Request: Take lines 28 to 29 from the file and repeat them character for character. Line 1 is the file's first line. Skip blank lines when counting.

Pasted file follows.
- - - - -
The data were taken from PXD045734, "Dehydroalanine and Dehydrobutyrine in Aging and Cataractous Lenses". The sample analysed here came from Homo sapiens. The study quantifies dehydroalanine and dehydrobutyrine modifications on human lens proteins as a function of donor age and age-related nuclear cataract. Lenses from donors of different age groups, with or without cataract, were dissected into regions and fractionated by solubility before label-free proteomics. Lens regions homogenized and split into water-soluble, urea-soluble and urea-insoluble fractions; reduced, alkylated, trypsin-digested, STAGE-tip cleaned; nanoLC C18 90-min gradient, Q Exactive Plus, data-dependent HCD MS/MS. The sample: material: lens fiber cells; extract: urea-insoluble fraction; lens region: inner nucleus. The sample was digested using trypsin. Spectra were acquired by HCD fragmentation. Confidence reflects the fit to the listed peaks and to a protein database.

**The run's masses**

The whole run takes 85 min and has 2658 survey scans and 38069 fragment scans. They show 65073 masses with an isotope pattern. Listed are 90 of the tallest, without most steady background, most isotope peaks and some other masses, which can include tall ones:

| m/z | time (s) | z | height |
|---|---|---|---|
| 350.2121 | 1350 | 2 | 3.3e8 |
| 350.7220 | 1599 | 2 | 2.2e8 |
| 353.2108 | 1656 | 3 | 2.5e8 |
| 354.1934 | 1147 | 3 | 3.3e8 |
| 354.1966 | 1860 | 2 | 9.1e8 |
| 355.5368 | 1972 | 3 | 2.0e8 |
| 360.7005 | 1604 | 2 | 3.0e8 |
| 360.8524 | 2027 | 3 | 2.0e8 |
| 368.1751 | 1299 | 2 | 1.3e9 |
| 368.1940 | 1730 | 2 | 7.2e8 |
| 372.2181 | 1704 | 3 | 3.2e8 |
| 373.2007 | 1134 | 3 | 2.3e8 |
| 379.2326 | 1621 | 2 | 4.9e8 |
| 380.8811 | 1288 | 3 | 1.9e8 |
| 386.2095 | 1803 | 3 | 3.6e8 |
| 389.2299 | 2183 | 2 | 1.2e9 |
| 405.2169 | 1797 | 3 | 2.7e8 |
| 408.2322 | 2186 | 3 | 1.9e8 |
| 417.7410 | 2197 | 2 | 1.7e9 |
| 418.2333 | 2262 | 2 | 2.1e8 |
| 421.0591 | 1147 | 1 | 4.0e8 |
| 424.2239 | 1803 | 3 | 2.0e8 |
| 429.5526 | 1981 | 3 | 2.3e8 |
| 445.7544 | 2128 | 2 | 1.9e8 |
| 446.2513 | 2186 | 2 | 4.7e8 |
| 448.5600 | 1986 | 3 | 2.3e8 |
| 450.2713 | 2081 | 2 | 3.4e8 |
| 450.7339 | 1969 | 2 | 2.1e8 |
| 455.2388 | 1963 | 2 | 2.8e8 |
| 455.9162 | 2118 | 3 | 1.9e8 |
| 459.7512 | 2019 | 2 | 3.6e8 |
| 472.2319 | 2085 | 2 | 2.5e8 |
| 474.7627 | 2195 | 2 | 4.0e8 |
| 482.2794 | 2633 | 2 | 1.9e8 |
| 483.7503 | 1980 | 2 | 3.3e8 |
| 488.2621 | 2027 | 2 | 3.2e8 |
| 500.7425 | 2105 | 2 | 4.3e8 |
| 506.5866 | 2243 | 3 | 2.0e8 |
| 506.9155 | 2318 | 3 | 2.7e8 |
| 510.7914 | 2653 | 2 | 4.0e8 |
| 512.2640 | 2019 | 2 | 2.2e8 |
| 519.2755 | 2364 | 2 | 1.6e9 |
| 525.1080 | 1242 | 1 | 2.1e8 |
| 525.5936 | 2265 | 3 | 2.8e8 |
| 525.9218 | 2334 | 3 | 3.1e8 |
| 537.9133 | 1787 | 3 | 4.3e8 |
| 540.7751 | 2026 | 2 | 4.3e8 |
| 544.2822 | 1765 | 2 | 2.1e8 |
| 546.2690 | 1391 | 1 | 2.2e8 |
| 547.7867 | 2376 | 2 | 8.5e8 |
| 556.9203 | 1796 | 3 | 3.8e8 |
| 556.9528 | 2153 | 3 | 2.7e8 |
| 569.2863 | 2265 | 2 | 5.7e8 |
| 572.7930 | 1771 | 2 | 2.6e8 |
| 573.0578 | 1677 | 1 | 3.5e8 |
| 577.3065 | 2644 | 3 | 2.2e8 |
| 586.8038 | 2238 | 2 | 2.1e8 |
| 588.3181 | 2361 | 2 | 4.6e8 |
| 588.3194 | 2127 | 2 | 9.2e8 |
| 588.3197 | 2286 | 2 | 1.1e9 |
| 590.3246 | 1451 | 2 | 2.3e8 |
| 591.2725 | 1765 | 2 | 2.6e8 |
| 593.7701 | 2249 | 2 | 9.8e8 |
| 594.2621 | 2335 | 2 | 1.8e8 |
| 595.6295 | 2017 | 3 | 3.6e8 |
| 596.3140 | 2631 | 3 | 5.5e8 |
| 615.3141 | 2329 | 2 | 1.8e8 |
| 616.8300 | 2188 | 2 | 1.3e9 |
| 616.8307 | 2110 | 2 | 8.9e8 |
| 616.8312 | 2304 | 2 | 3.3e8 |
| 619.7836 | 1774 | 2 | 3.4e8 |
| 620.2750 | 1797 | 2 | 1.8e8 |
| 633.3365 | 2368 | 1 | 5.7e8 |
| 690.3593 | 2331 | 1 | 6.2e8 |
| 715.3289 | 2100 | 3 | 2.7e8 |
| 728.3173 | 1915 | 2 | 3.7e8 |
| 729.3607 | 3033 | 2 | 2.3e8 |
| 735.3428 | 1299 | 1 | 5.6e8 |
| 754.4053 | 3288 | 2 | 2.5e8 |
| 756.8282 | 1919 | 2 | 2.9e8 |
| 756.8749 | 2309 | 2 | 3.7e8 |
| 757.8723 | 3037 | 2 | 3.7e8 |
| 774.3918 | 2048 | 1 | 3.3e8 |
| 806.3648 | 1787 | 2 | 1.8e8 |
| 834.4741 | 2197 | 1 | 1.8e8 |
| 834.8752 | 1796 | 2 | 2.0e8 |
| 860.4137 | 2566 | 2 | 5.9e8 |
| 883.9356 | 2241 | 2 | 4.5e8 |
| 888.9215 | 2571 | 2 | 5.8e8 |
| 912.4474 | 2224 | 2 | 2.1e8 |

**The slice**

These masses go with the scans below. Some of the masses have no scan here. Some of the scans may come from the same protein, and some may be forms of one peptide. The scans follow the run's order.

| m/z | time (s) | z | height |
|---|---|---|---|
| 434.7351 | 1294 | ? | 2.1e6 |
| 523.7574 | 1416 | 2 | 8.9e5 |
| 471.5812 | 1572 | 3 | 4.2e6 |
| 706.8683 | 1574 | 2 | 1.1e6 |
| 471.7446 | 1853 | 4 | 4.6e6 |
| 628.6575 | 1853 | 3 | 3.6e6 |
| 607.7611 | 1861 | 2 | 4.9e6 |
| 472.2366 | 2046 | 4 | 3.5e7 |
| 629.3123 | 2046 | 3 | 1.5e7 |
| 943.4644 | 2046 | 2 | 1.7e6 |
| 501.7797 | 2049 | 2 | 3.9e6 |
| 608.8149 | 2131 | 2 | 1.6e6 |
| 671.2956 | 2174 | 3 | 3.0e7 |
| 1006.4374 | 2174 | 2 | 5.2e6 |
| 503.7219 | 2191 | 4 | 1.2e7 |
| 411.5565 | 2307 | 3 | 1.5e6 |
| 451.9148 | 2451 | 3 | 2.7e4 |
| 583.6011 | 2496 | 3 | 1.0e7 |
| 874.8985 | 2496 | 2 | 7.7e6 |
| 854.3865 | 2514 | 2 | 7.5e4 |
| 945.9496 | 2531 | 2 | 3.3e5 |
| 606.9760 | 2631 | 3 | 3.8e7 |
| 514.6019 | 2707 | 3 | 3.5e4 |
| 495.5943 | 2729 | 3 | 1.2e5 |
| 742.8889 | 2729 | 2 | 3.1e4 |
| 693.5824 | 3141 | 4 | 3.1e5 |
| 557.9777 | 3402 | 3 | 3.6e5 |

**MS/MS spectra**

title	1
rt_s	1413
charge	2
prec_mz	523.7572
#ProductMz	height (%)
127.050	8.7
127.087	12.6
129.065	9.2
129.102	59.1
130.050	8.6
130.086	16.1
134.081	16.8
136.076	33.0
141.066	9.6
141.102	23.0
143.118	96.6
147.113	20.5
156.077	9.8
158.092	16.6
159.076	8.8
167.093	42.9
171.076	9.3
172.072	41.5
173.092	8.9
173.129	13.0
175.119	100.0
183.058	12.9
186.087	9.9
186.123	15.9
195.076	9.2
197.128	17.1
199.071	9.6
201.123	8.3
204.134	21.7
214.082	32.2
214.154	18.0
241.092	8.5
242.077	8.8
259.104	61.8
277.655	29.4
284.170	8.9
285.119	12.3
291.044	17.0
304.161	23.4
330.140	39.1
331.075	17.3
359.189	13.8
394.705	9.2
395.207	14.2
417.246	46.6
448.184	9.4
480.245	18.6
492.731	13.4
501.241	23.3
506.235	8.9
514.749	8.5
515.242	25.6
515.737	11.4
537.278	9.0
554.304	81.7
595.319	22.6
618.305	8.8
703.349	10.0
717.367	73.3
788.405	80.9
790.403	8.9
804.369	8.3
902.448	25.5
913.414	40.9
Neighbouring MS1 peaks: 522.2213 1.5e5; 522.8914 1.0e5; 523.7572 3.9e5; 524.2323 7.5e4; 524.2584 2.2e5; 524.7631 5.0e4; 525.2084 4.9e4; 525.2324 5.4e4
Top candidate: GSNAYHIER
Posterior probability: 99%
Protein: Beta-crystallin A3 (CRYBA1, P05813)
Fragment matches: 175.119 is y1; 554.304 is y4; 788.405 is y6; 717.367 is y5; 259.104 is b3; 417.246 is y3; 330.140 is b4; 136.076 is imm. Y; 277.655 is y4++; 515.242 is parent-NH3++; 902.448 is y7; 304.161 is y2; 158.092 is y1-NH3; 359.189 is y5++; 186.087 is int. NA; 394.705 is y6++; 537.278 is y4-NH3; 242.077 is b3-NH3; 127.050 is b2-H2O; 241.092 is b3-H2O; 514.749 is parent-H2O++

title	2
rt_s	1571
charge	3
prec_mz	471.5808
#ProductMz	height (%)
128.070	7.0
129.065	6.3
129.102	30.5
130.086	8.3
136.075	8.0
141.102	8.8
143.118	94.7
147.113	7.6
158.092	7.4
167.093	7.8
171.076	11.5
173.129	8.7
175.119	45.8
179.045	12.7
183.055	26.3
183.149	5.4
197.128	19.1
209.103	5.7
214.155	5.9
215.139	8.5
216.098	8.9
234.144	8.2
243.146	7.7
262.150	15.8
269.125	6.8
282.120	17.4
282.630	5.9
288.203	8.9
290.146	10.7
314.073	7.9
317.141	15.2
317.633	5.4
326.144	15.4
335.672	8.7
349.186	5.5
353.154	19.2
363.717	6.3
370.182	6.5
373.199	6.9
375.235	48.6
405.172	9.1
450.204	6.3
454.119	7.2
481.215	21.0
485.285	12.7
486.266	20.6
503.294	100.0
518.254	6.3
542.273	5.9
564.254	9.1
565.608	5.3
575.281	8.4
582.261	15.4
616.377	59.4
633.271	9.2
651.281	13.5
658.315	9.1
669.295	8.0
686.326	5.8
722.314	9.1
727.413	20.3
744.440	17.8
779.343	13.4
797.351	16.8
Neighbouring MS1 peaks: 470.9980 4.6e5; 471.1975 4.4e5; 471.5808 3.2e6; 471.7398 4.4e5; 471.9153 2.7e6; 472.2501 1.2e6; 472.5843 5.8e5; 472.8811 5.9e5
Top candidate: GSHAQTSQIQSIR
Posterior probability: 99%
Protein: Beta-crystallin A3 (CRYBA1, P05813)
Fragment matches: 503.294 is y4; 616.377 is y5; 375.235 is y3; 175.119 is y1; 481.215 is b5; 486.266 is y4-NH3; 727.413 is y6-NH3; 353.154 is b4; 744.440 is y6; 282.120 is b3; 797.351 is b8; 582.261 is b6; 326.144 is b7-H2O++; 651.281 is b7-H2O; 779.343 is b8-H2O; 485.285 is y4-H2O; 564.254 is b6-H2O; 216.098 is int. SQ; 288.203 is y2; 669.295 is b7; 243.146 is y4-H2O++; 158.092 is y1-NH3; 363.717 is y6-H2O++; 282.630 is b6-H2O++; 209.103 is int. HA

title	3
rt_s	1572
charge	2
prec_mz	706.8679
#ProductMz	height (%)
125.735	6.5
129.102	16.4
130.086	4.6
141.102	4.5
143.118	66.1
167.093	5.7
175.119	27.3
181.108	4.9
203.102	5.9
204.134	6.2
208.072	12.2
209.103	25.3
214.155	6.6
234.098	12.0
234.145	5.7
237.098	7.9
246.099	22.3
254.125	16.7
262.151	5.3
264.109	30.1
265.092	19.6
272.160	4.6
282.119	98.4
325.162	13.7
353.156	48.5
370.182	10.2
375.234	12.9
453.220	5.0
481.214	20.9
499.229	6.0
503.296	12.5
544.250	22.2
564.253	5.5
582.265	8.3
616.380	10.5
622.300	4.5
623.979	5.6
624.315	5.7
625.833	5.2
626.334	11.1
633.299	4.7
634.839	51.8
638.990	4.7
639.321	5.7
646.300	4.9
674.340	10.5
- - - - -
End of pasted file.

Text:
| 429.5526 | 1981 | 3 | 2.3e8 |
| 445.7544 | 2128 | 2 | 1.9e8 |